C# as is

Both is and as are keywords in C#.

Syntax:

<Object> is <Type>

The above is expression returns true if the object <Object> is an instance of the type <Type> or a type which derives from <Type>; Otherwise returns false.

The is keyword is an operator in C# and cannot be overloaded.

Example 01-90-01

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using System;

class A {}
class B {}

public class Program
{
    static void Main()
    {
        object[] obj = new object[6];
        obj[0] = 1;
        obj[1] = new object();
        obj[2] = 2.0D;
        obj[3] = new A();
        obj[4] = new B();
        obj[5] = 3.0F;

        Console.WriteLine("Total = {0}", getTotal(obj));
        Console.Read();
    }

    static double getTotal(object[] o)
    {
        double total = 0D;

        foreach (object ob in o)
        {
            if (ob is A)
            {
                Console.WriteLine("A class");
            }
            else if (ob is B)
            {
                Console.WriteLine("B class");
            }
            else if (ob is double)
            {
                total += (double)ob;
            }
        }

        return total;
    }
}

Output

A class
B class
Total = 2

Explanation

  • Line 3-4: Define 2 empty classes.
  • Line 10: Declare an object array which is initialized with 6 elements.
  • Line 11-16: Assign the 6 elements with the values of different types.
  • Line 18: Call the method getTotal() to get the total of all the double-typed values.
  • Line 26-40: use the foreach loop to process each element of the array.
  • Line 28: "ob is A" returns true if ob is an instance of class A. Actually it is true when the element defined in line 14 is processed.
  • Line 36: double is a struct type. "ob is double" returns true whenever the element defined in line 13 is reached. Pay attention, the elements defined in line 11 and line 16 are integer and float type. They will not be converted to double type implicitly. So "ob is double" returns false to the integer and float elements.

Before introducing as operator, Let's see the following example.

Example 01-90-02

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using System;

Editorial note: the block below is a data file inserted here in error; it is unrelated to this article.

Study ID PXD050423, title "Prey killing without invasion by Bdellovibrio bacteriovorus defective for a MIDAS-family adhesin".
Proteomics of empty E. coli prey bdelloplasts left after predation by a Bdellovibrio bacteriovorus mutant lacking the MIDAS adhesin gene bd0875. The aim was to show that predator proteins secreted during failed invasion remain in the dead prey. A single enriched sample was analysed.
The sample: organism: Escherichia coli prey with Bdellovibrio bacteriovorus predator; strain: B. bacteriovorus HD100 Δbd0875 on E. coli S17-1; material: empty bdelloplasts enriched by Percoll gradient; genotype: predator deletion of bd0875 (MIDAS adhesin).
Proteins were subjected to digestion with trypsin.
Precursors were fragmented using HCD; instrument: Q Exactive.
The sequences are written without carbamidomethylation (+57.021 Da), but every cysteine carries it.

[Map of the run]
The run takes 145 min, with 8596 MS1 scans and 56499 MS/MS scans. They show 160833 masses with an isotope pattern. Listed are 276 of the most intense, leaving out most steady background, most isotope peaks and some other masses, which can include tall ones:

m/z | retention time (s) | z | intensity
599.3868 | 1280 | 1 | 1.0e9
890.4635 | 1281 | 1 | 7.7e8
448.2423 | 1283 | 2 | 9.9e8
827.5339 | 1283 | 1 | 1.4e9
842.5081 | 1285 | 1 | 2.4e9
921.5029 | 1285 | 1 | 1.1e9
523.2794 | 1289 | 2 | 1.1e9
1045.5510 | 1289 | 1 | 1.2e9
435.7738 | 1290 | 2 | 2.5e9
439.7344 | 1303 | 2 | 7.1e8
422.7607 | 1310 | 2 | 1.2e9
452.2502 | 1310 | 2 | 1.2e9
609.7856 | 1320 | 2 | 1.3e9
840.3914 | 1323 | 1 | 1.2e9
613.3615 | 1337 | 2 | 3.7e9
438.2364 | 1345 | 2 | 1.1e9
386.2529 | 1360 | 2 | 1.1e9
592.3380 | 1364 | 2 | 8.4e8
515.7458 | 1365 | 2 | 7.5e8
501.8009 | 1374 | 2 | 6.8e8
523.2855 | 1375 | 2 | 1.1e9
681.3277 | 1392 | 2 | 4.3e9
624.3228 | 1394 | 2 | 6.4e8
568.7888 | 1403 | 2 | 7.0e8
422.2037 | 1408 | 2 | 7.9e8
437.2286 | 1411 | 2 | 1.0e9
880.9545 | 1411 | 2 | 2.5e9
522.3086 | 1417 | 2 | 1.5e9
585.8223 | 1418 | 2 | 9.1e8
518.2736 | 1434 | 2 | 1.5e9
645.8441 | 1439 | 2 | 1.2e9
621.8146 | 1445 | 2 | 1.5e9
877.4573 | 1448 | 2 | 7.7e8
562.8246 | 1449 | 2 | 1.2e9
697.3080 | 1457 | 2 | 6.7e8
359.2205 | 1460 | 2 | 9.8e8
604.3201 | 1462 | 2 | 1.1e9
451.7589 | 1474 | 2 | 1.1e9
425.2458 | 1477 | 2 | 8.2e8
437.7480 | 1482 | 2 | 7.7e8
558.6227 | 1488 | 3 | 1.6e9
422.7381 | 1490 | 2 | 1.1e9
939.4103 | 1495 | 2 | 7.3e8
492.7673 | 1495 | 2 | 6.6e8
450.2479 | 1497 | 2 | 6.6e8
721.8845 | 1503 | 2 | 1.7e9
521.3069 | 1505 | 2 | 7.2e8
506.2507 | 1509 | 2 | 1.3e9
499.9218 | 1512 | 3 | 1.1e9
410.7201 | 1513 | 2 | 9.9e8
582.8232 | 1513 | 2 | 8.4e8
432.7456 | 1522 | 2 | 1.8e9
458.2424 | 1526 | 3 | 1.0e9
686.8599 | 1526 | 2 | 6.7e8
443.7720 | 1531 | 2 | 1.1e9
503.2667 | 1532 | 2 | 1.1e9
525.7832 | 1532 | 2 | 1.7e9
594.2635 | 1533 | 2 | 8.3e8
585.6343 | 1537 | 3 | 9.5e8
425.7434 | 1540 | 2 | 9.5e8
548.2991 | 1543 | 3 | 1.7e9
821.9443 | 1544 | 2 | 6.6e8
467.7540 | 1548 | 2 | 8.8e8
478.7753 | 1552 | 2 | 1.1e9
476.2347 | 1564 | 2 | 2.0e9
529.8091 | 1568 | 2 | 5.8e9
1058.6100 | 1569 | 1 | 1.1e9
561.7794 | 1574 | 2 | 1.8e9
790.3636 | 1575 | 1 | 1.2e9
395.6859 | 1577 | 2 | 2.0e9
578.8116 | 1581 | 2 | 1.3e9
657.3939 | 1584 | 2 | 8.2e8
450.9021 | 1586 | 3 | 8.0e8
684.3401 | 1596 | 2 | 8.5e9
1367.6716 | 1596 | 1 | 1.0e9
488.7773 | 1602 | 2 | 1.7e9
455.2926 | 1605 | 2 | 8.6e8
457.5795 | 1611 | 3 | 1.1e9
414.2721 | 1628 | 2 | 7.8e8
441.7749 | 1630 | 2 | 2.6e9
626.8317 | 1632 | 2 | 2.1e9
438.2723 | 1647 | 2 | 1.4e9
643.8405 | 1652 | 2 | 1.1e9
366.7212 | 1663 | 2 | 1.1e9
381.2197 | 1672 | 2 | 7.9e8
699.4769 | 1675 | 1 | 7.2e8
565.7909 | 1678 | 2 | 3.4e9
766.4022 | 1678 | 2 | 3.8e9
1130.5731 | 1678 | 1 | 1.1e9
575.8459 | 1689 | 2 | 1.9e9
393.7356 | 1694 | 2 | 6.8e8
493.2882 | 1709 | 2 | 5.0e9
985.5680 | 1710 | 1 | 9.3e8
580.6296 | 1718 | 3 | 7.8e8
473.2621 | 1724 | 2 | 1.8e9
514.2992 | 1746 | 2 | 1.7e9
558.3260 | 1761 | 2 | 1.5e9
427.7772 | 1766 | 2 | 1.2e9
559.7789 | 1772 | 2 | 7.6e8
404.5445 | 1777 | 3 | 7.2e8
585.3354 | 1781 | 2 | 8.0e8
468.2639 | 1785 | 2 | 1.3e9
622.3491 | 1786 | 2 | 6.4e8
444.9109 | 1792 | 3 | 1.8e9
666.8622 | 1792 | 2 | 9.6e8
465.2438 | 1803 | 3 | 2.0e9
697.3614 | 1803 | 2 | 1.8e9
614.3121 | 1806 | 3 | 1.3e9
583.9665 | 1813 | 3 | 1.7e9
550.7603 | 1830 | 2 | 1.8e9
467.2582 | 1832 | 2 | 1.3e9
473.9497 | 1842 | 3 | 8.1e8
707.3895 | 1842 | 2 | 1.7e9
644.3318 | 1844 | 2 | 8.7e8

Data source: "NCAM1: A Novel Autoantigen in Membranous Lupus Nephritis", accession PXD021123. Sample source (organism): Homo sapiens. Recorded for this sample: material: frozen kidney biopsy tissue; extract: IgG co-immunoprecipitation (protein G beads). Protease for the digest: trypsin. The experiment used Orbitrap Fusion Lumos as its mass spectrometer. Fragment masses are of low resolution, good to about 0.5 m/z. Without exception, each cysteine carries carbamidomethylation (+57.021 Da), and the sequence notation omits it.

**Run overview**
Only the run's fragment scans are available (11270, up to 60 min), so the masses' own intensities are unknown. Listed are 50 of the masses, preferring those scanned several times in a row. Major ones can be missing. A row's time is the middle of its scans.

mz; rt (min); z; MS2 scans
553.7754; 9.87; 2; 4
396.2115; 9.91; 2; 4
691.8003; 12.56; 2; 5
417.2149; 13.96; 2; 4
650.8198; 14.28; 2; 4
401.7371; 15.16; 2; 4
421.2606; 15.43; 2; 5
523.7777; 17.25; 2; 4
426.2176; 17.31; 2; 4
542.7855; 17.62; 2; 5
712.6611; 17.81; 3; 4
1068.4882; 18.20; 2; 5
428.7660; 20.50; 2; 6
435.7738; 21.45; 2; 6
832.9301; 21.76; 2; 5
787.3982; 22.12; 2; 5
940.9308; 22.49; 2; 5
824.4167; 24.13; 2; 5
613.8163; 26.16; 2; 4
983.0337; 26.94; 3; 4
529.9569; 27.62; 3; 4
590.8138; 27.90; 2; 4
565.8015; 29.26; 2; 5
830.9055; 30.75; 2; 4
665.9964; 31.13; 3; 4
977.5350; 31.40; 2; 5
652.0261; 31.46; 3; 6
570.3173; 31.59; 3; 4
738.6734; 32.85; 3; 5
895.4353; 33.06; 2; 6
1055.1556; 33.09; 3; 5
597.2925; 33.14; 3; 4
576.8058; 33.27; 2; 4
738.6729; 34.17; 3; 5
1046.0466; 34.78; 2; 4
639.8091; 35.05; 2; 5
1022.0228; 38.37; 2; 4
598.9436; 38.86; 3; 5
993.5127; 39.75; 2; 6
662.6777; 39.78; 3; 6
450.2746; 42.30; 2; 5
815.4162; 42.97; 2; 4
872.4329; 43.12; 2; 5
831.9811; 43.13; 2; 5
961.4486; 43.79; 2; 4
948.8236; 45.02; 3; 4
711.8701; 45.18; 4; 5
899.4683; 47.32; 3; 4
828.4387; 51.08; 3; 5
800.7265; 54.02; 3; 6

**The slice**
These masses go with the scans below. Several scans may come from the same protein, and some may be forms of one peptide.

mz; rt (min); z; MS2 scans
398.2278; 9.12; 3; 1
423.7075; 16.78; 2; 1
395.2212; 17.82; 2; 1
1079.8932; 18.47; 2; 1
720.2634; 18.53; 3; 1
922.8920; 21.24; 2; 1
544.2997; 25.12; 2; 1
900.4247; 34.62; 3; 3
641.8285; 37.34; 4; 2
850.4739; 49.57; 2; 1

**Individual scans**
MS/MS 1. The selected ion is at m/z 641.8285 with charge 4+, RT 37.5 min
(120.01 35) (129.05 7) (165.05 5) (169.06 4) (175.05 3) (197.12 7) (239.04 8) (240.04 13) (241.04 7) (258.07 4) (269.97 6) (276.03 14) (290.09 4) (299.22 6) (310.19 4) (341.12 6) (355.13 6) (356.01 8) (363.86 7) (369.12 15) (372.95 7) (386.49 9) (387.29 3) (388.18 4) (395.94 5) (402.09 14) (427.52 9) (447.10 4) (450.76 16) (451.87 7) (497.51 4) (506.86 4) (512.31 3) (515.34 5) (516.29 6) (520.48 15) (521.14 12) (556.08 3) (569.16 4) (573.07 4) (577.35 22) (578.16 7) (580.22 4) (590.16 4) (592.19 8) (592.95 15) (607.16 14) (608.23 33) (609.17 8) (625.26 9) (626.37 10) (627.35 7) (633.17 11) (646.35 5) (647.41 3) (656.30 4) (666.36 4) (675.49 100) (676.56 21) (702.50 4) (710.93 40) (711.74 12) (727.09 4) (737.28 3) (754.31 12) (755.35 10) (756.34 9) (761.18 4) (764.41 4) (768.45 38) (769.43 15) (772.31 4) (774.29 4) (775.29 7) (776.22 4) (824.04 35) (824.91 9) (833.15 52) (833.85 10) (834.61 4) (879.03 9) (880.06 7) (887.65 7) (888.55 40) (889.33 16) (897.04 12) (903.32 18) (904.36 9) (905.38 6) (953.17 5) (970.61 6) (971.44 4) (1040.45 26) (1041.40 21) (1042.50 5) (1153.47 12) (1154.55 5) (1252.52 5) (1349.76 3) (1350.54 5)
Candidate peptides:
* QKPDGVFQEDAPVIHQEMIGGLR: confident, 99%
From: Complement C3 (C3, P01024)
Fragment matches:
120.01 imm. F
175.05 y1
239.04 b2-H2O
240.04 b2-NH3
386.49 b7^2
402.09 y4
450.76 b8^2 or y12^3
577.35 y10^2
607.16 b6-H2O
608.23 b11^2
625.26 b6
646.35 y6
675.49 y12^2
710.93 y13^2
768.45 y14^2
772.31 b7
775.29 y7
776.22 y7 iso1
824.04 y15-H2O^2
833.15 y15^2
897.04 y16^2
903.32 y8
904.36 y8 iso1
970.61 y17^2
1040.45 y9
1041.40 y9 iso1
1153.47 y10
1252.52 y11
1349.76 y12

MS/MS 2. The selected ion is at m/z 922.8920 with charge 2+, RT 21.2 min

class A {}
class B : A {}

public class Program
{
    static void Main()
    {
        A a = new A();

        try
        {
           B b = (B)a;
        }
        catch (Exception e)
        {
            Console.WriteLine("Exception:{0}",e.Message);
        }
        
        Console.Read();
    }
}

Output

Exception:Unable to cast object of type 'A' to type 'B'.

Explanation

  • Line 3-4: Define class A and its derived class B.
  • Line 14: An InvalidCastException is thrown here. It is not allowed to cast an object of a base class to that of its derived class.
  • Line 18: The exception is caught and output the error message here.

Now it is time to introduce the as operator. The as operator is to cast an object to a specific type. If the conversion fails, it will return a null instead of raising an exception.

Syntax:

<Object> as <Type>

It is equivalent to the following expression.

<Object> is <type> ? (<type>)<Object> : null

Now we'll change the example 01-99-02 to the following.

Example 01-90-03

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using System;

class A {}
class B : A {}

public class Program
{
    static void Main()
    {
        A a = new A();

        B b = a as B;
        if (b == null)
        {
            Console.WriteLine("Wrong conversion!");
        }
        else
        {
            Console.WriteLine(b.ToString());
        }
        
        Console.Read();
    }
}

Output

Wrong conversion!

Explanation

  • Line 12: The as operator is used here and "a as B" returns null.
  • Line 15: Output the error message.
Note Note
The as operator must be used with a reference type or nullable type.

For example, the following code will issue a compile time error.

double d = 3.1416D;
int i = d as int;

Because int is not a reference type. In this case, explicit casting can be used. The code can be corrected as follows.

double d = 3.1416D;
int i = (int)d;

The nullable type will be introduced in later section.